Sunday, July 13, 2014

Mistake leads the county to re-advertise jobs

Applications from new job seekers will be accepted for four positions

January 09. 2014 11:27PM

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Luzerne County Manager Robert Lawton has downgraded the sheriff, coroner and two other managers to temporary status because published job advertisements for their positions wrongly left the impression bachelor’s degrees were required.

If new advertisements attract additional qualified applicants, the administration may start the selection process from scratch, he said.

“We’re doing this to be sure no candidates were overlooked or deterred from applying because of a proof-reading error in the ad,” Lawton said.

The impacted employees are Brian Szumski, who was appointed sheriff last month, and three managers selected by the administration in September: James Haddock, head of the prothonotary and clerk of courts offices; Mary Dysleski, who oversees wills, deeds and marriage licenses and Coroner William Lisman.

Under home rule, the employees were appointed to oversee offices previously governed by elected row officers.

Judicial Services and Records Division Head Joan Hoggarth, who recommended the applicants hired for all four positions, said she sent job descriptions to the human resources department, which then prepared the condensed advertisements.

The job descriptions listed a bachelor’s degree as a minimum qualification for each position but also stated any equivalent combination of education, training and experience could be considered.

But the advertisement said the management-level positions require a minimum of 5-7 years of directly related work experience and a bachelor’s degree.

Szumski and Haddock do not have bachelor’s degrees.

Concern raised

Lawton said he became aware of the advertising concern last week when county Councilman Edward Brominski sent an email questioning Szumski’s qualifications.

“How many qualified people did not apply because of the degree requirement, and how was the selected person selected without the degree requirement?” Brominski wrote.

Lawton said he also requested and reviewed advertisements for the three other positions because they were originally sent for publication as a package and concluded the county must redo ads for all four.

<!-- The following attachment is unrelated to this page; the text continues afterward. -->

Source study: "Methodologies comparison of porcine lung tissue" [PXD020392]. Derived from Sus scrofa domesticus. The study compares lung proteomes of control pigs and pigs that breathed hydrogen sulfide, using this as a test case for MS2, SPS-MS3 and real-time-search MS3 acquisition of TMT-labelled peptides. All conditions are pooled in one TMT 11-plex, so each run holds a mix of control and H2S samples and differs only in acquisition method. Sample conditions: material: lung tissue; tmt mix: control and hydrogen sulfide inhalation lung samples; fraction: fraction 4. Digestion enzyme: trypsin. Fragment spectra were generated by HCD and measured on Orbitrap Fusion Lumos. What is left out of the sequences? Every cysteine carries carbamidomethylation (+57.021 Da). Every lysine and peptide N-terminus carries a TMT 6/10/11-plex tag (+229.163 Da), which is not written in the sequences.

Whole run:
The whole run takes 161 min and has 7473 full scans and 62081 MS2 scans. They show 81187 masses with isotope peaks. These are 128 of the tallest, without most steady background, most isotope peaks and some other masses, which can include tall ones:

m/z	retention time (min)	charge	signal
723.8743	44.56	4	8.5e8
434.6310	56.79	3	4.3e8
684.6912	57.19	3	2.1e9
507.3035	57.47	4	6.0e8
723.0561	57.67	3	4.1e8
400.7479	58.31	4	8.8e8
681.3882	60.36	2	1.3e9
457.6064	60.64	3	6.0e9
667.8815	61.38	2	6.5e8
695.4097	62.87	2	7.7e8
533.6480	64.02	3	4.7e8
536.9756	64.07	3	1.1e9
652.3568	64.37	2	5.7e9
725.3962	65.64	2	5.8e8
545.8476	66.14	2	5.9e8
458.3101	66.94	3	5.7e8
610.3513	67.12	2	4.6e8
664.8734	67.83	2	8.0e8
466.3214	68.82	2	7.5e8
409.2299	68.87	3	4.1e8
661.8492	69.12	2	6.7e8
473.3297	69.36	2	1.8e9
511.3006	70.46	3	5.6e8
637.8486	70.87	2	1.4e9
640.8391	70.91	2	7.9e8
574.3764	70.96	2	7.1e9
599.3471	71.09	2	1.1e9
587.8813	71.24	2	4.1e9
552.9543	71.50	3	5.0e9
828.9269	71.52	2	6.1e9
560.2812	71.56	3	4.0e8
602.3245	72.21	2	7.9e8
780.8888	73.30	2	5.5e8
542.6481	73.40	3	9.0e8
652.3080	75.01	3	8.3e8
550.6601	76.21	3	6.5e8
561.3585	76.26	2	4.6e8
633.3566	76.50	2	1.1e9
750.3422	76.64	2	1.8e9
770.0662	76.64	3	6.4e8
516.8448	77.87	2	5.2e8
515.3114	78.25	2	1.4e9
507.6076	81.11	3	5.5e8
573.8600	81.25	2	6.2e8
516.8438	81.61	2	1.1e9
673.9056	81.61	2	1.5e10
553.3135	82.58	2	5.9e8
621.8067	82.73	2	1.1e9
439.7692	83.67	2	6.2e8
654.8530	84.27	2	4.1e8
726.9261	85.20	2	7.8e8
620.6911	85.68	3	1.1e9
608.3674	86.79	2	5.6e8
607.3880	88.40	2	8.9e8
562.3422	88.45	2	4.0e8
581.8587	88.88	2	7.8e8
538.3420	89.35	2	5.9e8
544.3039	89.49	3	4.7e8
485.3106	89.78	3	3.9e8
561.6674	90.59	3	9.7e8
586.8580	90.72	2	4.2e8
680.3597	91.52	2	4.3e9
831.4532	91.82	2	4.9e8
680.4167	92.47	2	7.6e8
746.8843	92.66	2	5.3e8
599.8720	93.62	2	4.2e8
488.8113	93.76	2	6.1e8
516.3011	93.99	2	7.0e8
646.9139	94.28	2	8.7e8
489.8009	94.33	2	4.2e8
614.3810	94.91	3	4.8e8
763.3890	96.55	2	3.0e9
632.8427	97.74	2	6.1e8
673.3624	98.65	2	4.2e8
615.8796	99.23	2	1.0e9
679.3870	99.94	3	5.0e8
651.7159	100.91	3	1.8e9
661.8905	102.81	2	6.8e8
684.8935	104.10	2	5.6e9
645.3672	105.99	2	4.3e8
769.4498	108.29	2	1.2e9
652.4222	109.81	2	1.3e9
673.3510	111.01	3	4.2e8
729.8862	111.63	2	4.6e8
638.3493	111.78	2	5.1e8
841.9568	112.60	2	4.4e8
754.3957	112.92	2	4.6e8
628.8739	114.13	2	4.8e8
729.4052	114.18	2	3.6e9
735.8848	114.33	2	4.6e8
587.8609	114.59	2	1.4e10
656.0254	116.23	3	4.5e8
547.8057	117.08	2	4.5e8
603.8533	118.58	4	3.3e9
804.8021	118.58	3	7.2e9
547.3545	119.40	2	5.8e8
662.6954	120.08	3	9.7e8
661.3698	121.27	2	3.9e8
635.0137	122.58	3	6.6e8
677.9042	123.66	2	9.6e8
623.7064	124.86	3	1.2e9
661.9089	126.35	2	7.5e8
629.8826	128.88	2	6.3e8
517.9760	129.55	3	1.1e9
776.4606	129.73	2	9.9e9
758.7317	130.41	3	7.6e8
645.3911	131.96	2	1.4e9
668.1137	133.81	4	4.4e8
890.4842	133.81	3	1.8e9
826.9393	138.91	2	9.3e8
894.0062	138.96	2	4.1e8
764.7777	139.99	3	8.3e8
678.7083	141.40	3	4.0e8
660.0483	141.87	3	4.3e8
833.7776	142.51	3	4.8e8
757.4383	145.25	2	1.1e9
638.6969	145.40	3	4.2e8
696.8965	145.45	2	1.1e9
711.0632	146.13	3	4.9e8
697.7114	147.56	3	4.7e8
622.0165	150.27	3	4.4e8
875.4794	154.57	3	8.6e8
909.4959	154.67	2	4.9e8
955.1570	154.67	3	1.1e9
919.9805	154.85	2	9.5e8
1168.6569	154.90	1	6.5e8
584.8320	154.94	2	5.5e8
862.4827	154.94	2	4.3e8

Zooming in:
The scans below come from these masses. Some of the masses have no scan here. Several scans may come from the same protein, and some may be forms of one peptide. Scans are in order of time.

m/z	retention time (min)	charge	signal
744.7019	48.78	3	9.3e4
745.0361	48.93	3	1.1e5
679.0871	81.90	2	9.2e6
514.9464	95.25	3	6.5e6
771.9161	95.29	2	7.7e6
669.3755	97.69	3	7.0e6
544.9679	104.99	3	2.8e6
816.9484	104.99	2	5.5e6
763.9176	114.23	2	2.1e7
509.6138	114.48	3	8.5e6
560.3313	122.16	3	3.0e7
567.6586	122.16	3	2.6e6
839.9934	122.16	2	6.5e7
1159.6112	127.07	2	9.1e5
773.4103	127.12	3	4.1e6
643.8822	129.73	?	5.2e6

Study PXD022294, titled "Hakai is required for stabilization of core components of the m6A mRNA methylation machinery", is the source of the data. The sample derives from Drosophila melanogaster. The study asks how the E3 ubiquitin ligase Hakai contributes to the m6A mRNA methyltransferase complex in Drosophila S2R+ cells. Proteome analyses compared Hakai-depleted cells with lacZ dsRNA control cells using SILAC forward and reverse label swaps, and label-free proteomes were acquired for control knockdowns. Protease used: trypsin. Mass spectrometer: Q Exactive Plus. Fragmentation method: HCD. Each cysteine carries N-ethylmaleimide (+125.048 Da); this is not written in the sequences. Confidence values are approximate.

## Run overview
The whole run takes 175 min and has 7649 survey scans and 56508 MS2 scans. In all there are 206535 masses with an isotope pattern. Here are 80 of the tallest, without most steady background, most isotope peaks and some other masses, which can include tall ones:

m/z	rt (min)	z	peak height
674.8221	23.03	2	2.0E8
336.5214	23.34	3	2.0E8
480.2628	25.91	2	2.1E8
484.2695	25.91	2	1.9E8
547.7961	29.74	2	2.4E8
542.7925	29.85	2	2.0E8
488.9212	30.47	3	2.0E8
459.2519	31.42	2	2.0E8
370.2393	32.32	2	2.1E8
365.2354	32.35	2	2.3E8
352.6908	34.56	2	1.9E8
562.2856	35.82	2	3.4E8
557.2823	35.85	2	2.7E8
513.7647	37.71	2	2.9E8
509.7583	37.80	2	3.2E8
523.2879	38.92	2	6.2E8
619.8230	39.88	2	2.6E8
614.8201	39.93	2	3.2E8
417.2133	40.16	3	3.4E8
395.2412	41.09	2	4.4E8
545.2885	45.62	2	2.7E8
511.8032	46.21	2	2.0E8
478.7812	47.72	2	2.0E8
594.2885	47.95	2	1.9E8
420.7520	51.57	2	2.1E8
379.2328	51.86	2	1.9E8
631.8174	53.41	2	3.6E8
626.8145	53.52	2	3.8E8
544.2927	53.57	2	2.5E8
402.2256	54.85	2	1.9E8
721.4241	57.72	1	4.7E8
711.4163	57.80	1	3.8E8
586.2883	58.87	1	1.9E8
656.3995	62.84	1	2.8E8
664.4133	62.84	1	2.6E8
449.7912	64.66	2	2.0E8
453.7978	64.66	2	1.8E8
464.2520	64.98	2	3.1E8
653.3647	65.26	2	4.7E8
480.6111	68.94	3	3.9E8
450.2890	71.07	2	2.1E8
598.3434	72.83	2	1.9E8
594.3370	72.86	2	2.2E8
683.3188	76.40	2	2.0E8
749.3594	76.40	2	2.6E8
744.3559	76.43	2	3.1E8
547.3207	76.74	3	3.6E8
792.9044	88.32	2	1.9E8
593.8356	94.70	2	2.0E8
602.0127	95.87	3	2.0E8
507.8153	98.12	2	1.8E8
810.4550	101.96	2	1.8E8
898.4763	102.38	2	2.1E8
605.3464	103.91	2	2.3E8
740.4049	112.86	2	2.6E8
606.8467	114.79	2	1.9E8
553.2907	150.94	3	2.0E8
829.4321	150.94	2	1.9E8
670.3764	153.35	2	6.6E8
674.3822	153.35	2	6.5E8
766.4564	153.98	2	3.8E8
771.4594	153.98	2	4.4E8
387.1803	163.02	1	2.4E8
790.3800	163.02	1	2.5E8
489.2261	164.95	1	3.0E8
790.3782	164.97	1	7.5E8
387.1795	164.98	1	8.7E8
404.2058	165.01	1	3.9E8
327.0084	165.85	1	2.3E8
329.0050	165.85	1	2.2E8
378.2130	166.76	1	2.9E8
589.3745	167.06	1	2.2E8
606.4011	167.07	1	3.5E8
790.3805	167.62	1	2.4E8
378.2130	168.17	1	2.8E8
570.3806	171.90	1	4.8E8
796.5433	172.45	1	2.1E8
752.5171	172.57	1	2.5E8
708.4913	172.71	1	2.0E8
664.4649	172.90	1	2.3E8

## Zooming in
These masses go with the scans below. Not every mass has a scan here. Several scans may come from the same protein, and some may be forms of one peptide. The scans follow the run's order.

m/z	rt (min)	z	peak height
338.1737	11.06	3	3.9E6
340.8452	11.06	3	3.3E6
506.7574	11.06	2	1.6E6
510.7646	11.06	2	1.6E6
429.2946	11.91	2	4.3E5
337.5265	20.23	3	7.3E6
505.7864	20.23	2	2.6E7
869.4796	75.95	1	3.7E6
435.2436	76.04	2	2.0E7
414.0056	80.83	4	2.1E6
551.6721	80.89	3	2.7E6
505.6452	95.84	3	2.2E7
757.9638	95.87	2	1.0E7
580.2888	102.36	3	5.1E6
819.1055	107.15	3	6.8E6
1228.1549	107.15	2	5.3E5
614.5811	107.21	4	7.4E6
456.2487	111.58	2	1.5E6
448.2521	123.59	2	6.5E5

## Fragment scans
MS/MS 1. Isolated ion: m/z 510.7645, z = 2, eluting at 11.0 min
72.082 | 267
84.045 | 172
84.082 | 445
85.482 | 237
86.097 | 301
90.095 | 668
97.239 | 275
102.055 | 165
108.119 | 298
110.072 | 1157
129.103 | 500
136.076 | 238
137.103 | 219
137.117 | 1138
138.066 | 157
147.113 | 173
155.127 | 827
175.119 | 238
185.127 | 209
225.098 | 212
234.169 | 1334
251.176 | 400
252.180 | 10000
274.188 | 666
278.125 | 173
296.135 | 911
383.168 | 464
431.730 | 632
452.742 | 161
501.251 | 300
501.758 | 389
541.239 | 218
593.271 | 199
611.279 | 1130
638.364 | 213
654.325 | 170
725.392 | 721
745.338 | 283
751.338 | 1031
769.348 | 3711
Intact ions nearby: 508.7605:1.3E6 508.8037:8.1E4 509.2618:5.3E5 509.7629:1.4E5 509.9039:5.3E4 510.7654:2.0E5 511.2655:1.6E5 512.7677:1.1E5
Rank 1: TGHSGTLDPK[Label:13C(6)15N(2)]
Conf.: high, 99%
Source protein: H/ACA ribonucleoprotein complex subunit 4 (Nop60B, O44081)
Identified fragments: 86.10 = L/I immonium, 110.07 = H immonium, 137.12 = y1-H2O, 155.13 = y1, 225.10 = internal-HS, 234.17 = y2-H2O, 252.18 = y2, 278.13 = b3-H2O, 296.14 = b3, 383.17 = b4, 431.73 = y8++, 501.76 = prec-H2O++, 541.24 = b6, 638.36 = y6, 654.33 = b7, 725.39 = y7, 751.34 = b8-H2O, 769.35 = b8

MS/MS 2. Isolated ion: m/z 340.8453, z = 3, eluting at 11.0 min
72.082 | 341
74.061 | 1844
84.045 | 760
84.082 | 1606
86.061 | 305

“The whole process is contaminated, and we need to treat all four positions the same way. When this was brought to the administration’s attention, we didn’t just focus on the sheriff position. We dealt with the whole problem,” Lawton said.

New advertisements will be published within days, and the job descriptions for all four have been posted on the employment section of the county’s website, The first review of applicants will be Jan. 23.

Lawton also said he is considering an option of listing future openings in advertisements that list job titles but require applicants to visit the county website for specific information on minimum qualifications.

Taxpayer watchdog

Frank Sorick, president of the Wilkes-Barre City Taxpayers Association, said he had contacted Lawton urging him to reopen the sheriff position after learning about the job advertisement issue.

Sorick said there may be qualified people with law enforcement experience, including retirees, who did not apply because they don’t have a bachelor’s degree.

“Let’s see if there’s more interest. We might get the same pool of candidates again, but we may not. It has to be fair to everyone,” Sorick said.

Szumski, Haddock, Dysleski and Lisman were notified of their move to interim managers several days ago, officials said.

Szumski, hired at $45,000, has an associate’s degree in criminal justice and police and sheriff state certifications. He worked as a deputy sheriff and assistant unit coordinator in the sheriff’s office since December 2006 until his promotion to sheriff lieutenant in April and to interim sheriff in September.

Haddock, who is paid $47,500, graduated from the Pennsylvania Bankers Association’s Advanced School of Banking and completed numerous college-level courses.

He most recently worked as a Pennsylvania Turnpike Commission fare collector, has nine years of management experience with the State Workers’ Insurance Fund and 24 years of experience at several local and regional banks, including work as assistant vice president overseeing several branches simultaneously.

Dysleski has a bachelor’s degree in psychology and criminal justice and a master’s degree in public administration. She worked as a title searcher for 13 years and has 14 years of county government management experience, including two prior terms as elected recorder of deeds. Her salary is $50,000.

Lisman, who is paid $45,000, has a bachelor’s degree in psychology, a funeral home management degree and is a graduate of the Pennsylvania State Police Academy’s County Coroner Education School. He has worked in the county Coroner’s Office since 1975 and has been overseeing the office since the last elected coroner John Corcoran’s term expired in January 2012.

The restructuring of former row offices saves $125,118 in salaries annually compared to the prior government structure because Haddock and Dysleski manage offices previously directed by four elected officials, and several row office deputy posts were eliminated.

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